i.e. what would happen if you send a message to it.

When an object receives a message, it looks it up in its
so-called "method dictionary". As with any mass production system,
all objects made by a given factory show the same behavior, so
it makes sense to store that behavior only once, i.e. in the
object's class. If a method implementing the message is found
there, it is executed and all is well.

st> 1 class
st> 1 class methodDictionary size

So 1 can answer to the 38 messages implemented in SmallInteger

If no matching method is found the method dictionary,
the method dictionary of the superclass is consulted, which here
has 54 methods ... and so on.

st> 1 class superclass
st> 1 class superclass methodDictionary size

st> 1 class superclass superclass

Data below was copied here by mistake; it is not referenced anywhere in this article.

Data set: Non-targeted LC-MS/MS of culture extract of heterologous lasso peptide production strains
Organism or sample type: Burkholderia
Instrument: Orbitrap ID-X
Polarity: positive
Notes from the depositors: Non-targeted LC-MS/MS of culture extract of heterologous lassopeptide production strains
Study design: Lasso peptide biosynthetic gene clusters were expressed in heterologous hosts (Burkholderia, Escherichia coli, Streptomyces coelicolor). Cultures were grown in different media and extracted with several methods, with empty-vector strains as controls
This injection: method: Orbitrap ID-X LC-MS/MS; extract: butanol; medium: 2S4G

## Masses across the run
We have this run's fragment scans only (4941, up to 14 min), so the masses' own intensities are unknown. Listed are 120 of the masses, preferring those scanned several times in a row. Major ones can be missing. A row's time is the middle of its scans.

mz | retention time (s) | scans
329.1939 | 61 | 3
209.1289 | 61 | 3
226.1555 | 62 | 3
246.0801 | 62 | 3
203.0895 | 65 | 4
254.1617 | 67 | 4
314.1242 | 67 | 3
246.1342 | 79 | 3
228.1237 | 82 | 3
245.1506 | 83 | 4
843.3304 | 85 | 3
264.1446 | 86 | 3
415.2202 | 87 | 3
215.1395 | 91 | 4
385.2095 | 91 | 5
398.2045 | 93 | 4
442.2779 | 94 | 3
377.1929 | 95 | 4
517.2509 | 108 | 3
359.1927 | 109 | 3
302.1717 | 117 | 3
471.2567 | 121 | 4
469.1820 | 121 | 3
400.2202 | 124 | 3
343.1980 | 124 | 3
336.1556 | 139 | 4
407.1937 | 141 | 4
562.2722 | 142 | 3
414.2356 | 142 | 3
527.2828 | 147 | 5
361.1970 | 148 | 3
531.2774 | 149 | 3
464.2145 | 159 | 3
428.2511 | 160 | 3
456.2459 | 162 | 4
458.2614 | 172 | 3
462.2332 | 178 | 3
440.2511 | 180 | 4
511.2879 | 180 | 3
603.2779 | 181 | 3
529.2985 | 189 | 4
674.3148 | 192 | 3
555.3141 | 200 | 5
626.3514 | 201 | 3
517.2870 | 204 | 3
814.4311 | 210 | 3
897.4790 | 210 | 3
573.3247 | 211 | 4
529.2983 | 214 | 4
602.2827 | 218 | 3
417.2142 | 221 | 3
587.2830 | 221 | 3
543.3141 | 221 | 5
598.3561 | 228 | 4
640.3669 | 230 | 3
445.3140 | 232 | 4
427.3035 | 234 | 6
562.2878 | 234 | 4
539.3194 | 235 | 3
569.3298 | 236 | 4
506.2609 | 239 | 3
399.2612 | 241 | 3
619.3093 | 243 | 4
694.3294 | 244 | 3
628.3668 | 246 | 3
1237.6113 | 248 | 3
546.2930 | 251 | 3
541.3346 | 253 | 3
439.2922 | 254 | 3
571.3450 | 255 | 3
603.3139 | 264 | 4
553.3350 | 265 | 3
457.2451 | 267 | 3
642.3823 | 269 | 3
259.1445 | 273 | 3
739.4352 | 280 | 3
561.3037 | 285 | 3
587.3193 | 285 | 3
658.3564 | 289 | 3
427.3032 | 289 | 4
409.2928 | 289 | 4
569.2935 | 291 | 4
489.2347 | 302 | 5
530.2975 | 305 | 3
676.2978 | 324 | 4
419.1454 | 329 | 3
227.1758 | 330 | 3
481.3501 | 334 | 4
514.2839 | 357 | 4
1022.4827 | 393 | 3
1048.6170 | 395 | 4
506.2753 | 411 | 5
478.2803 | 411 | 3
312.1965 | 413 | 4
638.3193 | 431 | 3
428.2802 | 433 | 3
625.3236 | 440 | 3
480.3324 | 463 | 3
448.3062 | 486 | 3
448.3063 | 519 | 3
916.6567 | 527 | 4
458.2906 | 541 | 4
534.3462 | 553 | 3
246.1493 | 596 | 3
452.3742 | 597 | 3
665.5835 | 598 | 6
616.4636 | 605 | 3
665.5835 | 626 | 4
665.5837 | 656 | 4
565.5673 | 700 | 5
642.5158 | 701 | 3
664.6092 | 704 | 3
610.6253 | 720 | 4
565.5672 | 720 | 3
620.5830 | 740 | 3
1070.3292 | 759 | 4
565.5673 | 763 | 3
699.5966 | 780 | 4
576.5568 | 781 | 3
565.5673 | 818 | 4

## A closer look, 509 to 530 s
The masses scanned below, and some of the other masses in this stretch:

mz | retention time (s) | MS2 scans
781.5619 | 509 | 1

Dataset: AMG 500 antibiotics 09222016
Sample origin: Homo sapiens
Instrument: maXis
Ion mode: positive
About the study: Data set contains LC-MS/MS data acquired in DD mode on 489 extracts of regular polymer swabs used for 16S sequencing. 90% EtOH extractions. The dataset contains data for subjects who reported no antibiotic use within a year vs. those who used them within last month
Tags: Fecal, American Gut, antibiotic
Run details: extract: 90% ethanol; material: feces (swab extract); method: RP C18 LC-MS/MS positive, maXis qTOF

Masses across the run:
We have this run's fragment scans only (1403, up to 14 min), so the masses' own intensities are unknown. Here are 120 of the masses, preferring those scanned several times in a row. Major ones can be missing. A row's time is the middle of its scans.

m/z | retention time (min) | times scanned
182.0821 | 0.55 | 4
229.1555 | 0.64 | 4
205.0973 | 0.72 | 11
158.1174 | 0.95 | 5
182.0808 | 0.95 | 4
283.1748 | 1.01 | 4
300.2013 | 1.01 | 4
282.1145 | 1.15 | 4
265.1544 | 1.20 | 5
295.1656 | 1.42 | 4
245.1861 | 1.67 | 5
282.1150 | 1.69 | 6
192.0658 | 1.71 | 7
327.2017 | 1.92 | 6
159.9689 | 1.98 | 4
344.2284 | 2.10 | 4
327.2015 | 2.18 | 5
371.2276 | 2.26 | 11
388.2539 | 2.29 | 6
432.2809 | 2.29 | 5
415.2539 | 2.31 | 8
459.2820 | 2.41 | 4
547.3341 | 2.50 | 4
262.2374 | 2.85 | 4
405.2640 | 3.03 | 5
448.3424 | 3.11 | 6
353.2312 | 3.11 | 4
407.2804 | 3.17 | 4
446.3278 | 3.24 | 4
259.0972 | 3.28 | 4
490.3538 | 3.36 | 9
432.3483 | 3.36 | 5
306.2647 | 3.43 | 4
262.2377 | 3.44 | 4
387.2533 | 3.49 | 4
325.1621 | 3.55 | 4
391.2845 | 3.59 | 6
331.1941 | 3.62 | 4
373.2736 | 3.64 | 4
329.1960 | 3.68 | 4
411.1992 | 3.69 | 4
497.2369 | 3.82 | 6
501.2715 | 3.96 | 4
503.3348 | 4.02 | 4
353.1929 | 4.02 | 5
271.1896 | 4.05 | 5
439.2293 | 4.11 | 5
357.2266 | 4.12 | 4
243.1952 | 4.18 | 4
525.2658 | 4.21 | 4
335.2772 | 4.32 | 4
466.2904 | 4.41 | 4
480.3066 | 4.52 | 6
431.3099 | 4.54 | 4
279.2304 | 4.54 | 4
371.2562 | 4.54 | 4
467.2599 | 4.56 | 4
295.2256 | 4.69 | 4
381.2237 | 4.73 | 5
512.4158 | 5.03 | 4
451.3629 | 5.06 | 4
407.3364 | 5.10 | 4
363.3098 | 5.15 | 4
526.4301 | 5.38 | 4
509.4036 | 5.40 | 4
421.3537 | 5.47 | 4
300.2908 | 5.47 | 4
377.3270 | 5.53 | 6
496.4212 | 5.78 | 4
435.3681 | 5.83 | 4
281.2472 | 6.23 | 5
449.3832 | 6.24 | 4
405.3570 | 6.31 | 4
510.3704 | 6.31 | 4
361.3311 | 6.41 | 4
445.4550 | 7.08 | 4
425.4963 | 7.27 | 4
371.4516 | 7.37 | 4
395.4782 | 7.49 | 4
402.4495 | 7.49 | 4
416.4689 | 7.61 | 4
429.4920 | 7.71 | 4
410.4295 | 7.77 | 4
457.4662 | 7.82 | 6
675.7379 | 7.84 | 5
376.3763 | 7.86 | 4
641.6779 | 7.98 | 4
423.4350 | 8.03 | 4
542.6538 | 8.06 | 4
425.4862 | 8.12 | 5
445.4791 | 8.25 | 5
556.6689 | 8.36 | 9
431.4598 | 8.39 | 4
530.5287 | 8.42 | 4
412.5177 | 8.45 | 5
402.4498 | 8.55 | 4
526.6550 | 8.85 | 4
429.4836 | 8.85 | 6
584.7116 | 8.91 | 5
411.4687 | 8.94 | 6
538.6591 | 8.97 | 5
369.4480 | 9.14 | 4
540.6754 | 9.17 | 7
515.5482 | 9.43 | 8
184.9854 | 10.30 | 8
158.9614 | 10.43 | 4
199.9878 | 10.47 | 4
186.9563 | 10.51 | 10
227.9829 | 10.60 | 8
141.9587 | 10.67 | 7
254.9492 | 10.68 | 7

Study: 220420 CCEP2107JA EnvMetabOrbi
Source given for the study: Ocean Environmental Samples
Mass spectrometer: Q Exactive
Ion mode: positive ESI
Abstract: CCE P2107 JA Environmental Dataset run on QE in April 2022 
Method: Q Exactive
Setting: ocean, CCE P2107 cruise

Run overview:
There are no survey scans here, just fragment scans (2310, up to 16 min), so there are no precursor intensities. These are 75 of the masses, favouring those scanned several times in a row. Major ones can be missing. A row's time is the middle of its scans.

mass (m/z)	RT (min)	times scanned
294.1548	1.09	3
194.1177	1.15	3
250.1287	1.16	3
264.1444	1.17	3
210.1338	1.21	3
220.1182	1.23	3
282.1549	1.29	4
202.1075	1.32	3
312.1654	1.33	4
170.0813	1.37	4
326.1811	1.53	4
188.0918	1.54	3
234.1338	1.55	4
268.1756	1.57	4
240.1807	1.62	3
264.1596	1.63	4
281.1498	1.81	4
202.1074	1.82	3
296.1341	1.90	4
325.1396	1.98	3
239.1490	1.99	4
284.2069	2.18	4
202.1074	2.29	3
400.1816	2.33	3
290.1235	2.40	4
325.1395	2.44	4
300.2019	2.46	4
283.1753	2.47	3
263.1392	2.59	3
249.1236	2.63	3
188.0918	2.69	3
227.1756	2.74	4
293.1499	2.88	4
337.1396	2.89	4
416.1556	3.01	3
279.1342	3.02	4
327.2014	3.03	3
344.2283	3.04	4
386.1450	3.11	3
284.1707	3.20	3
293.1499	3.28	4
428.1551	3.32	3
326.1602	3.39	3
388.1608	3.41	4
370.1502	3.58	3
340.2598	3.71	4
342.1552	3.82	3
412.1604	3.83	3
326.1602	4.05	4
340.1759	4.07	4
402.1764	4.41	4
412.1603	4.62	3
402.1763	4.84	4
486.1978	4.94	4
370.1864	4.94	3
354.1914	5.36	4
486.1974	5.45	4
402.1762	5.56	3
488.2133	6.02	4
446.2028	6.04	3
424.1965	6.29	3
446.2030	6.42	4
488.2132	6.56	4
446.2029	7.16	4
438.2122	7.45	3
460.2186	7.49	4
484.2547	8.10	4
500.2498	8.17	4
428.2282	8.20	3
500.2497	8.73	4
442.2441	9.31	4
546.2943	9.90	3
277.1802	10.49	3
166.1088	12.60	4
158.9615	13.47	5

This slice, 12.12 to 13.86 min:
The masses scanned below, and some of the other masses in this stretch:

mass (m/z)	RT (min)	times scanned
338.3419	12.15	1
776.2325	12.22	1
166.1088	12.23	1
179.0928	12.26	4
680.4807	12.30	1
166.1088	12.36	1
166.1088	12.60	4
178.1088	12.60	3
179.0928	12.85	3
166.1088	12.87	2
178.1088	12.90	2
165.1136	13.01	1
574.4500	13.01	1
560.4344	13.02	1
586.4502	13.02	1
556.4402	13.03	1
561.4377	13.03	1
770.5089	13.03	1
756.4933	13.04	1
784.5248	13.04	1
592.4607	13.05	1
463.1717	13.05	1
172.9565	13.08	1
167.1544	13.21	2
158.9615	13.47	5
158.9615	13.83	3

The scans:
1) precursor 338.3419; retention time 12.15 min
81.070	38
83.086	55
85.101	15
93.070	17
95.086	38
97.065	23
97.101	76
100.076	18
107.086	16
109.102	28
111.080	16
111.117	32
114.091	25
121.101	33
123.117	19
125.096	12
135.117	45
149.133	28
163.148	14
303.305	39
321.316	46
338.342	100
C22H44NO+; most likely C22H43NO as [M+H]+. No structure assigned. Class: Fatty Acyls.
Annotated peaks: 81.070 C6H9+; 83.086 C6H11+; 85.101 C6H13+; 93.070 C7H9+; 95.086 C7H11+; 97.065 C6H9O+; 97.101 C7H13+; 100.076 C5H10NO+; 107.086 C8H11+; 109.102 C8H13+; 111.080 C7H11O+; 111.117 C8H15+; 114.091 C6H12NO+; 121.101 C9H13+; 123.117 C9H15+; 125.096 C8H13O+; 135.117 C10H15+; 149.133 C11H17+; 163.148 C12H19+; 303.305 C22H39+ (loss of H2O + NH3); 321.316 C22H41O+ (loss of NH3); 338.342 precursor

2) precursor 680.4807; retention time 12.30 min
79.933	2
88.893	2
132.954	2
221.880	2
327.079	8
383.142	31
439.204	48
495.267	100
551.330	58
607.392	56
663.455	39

st> 1 class superclass superclass methodDictionary size

st> 1 class superclass superclass superclass
st> 1 class superclass superclass superclass methodDictionary size

st> 1 class superclass superclass superclass superclass
st> 1 class superclass superclass superclass superclass methodDictionary size

st> 1 class superclass superclass superclass superclass superclass
st> 1 class superclass superclass superclass superclass superclass 
methodDictionary size

> Am I "on track" at all, so far?

I don't know ... in case of doubt ask your system what it thinks of it.
Smalltalk's powers of reflection are amazing.

> So, when a person begins to design an OOP/GST program/script, with
> what Class do you start? 

Specifically GNU Smalltalk allows you to not use any class.
You can do like you would in Ruby and hack up a quick script,
wrap it in Eval[ ... ] and be done with it.

You _might_ discover, however, that your code could be sooo
much nicer, if you wrapped that part here into an object, as
you'd get rid of passing along that same parameter again and
again. Or you'll find that you're sending a whole bunch of
messages to the same receiver, which just begs to become
a new method in the receiver's class.

> Let say that I want to create a console app -